Where does our sewage go?
From the moment you flush the toilet or pull the plug in the sink, follow the journey of wastewater
(Image credit: Michal Jarmoluk/ Pixabay)
In countries where water is readily available to us, we can sometimes take it for granted. It has so many uses, either personally in our own homes, as part of most industrial processes or in agriculture to help us grow our food. However, once we have utilised this water, it becomes contaminated and can be a danger to our health. What do we do with the water then?
Most wastewater follows the same route as it is directed underground and into treatment plants. Having learned from previous issues throughout history, we know that dumping sewage back into rivers and oceans untreated has dire consequences for everyone’s health.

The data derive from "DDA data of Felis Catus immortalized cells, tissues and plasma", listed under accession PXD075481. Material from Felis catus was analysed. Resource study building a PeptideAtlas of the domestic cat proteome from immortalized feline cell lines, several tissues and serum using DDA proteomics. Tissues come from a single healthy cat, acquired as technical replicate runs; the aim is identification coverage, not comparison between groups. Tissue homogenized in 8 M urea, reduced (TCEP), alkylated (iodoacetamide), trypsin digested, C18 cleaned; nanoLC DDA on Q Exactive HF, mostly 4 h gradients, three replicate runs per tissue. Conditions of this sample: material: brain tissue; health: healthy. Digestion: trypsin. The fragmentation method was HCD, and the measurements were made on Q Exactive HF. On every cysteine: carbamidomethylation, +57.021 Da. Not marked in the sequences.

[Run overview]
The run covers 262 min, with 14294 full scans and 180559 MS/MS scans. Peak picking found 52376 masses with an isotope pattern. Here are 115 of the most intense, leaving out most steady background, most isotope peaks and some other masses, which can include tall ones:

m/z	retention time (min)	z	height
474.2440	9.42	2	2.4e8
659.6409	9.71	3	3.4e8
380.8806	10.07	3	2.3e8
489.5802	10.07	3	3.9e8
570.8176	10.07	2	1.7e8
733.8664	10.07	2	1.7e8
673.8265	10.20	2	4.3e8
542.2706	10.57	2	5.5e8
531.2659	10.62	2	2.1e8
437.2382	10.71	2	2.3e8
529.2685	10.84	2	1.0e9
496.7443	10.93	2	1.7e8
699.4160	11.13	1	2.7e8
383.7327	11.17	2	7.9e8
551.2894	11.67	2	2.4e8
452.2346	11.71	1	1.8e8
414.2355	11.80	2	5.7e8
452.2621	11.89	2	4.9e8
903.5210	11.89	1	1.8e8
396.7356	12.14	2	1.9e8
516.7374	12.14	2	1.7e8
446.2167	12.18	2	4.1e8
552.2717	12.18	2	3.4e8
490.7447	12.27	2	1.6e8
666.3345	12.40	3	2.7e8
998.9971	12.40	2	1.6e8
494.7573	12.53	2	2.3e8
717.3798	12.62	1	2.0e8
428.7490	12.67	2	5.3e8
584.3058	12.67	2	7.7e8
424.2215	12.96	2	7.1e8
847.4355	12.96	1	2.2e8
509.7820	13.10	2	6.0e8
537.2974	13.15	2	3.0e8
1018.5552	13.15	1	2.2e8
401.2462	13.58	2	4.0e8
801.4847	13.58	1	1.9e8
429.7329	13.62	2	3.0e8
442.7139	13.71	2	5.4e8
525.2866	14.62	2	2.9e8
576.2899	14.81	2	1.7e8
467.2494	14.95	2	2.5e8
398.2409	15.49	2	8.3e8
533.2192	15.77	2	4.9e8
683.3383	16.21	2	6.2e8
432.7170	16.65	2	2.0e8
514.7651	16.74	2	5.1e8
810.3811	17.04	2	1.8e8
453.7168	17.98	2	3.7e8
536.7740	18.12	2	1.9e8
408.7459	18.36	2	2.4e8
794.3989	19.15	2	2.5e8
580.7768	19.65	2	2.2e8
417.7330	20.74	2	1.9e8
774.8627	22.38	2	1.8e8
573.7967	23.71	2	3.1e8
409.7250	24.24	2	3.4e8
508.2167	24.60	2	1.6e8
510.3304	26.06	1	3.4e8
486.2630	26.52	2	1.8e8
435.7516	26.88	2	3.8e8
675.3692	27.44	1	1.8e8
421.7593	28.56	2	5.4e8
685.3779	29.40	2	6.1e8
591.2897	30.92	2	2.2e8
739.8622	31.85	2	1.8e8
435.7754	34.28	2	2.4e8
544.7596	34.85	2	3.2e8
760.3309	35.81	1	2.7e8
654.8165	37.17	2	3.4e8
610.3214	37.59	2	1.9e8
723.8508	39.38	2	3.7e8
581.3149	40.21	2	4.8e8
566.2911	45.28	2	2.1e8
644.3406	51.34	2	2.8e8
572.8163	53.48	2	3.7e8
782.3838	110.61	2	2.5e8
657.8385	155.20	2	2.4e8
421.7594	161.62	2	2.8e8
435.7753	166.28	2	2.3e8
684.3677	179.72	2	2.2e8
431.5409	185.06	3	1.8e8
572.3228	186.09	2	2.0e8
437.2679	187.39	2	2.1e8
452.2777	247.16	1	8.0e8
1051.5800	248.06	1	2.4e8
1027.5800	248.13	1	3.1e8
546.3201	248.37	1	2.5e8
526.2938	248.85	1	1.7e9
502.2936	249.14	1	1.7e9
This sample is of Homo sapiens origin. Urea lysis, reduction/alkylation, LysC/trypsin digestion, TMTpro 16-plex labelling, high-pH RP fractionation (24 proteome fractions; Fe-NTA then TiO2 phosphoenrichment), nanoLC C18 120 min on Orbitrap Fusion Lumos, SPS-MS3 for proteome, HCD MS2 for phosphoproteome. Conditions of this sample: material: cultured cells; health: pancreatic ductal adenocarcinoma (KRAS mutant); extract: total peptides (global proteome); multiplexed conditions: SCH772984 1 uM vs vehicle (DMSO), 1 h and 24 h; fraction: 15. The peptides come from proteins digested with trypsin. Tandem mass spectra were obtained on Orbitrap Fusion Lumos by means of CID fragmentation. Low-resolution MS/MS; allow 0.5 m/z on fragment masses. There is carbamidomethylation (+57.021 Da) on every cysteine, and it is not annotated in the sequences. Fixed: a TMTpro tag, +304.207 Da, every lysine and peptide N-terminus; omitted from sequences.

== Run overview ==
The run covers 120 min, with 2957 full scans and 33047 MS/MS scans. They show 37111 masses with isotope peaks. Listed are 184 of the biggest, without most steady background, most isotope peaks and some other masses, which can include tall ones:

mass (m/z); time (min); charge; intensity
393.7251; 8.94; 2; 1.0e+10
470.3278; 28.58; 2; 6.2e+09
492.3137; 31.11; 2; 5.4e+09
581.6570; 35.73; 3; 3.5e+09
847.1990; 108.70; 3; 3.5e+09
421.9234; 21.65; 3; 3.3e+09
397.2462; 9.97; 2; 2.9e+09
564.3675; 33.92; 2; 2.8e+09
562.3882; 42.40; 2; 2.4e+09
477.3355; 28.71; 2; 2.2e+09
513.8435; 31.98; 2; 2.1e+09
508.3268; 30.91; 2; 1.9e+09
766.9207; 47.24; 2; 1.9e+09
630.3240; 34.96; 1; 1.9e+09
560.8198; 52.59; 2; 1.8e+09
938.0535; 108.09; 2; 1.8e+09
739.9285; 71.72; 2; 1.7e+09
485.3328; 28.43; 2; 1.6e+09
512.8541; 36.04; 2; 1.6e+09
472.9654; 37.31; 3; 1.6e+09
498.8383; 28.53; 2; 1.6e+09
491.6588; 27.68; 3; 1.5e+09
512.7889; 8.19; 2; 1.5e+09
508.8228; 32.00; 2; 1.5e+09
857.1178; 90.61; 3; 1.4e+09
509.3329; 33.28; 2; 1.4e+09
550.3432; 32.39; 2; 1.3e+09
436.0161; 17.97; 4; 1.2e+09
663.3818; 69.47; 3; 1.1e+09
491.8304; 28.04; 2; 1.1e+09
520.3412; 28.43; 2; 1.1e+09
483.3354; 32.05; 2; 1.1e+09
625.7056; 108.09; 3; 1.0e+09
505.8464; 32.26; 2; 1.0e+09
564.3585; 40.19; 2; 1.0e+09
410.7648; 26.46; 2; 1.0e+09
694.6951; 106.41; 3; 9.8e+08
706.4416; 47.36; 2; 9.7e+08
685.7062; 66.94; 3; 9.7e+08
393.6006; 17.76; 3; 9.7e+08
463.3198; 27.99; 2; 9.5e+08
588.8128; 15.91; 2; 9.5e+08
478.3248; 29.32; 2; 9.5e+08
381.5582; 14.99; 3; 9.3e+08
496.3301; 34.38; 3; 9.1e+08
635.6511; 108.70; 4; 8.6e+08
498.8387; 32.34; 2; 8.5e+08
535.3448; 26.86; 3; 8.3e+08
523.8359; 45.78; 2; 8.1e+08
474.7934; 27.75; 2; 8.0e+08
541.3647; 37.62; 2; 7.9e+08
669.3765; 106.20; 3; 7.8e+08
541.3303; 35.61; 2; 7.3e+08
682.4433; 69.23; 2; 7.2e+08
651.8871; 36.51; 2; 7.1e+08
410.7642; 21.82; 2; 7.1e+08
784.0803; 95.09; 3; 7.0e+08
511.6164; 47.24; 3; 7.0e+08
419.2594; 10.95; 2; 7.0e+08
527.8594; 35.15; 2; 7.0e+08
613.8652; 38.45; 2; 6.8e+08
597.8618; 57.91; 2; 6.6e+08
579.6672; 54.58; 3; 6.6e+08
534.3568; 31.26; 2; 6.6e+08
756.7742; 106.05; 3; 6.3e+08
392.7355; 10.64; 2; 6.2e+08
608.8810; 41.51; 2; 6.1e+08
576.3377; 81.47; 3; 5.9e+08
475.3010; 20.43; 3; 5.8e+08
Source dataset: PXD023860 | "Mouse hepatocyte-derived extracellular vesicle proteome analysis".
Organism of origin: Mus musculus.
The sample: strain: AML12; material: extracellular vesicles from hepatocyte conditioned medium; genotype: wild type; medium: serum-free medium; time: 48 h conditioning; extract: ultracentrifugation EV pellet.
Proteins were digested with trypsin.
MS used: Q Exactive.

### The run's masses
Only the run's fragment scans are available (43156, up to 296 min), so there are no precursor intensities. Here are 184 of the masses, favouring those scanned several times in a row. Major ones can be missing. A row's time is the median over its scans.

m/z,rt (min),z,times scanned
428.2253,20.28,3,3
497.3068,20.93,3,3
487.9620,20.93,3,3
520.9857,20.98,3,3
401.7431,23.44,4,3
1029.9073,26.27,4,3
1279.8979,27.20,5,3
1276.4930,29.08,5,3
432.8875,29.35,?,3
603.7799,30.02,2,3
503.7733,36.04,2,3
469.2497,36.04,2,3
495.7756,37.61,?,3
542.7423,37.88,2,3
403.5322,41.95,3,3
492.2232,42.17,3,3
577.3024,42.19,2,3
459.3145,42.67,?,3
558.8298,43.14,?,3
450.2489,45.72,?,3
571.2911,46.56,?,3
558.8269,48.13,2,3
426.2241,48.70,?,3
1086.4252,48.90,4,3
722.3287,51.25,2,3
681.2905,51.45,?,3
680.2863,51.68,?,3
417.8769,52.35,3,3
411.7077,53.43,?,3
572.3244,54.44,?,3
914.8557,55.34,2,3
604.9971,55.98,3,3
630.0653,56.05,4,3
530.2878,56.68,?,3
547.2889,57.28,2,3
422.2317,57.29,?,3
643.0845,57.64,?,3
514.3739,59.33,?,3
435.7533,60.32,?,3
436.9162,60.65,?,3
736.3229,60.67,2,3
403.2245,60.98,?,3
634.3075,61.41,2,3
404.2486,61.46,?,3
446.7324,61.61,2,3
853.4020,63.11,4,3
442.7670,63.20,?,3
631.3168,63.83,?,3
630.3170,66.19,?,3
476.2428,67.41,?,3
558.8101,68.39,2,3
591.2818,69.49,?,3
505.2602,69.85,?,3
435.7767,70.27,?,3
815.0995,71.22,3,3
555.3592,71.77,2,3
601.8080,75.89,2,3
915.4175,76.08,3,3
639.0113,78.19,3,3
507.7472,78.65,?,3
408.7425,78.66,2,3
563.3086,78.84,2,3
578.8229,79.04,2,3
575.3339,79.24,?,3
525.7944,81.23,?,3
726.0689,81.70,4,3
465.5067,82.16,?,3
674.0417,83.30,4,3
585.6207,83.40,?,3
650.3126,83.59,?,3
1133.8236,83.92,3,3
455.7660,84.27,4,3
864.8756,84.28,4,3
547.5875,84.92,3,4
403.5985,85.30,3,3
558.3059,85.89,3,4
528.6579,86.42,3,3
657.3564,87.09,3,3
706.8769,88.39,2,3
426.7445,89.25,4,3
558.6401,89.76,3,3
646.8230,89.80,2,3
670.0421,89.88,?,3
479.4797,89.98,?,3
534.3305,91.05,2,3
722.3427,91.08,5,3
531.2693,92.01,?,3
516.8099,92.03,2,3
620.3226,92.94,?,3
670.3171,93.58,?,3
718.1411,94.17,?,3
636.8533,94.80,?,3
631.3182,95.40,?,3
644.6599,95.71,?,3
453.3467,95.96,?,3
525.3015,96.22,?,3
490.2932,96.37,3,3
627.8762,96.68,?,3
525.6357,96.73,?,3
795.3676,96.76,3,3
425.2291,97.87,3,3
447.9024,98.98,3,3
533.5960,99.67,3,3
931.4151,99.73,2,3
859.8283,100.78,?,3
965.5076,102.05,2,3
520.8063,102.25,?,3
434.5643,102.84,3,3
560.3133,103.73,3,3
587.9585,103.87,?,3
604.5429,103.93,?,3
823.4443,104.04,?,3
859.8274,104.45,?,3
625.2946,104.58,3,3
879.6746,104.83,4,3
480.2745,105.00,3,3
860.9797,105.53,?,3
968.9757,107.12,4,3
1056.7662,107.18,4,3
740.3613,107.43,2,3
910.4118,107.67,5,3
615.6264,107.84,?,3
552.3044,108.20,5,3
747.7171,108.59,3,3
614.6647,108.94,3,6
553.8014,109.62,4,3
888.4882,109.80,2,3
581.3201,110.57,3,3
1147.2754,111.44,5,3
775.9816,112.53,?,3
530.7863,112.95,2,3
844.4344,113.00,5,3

Sewage systems are tasked with the job of removing debris, from large plastic objects that have found their way into drains to smaller mineral particles such as grit or stones. Once contaminant-free, the water is returned to nature to repeat the cycle.
Today’s approach to managing and reusing wastewater seems an efficient one, especially when compared to past methods. In fact, during the Middle Ages there didn’t really seem to be many methods in place at all. Cesspools were often used for sewage – or households would simply pour their wastewater into gutters and let the rain dictate its path down the drain.
This demonstrates the importance of today’s systems, as disposing of wastewater this way resulted in diseases such as cholera and became a serious threat to public health and hygiene. Following this, it was decided that waste should be transported away from living areas and released straight into lakes. Without any purification process, this led to a growing water-pollution problem.
This article was originally published in How It Works issue 136, written by Ailsa Harvey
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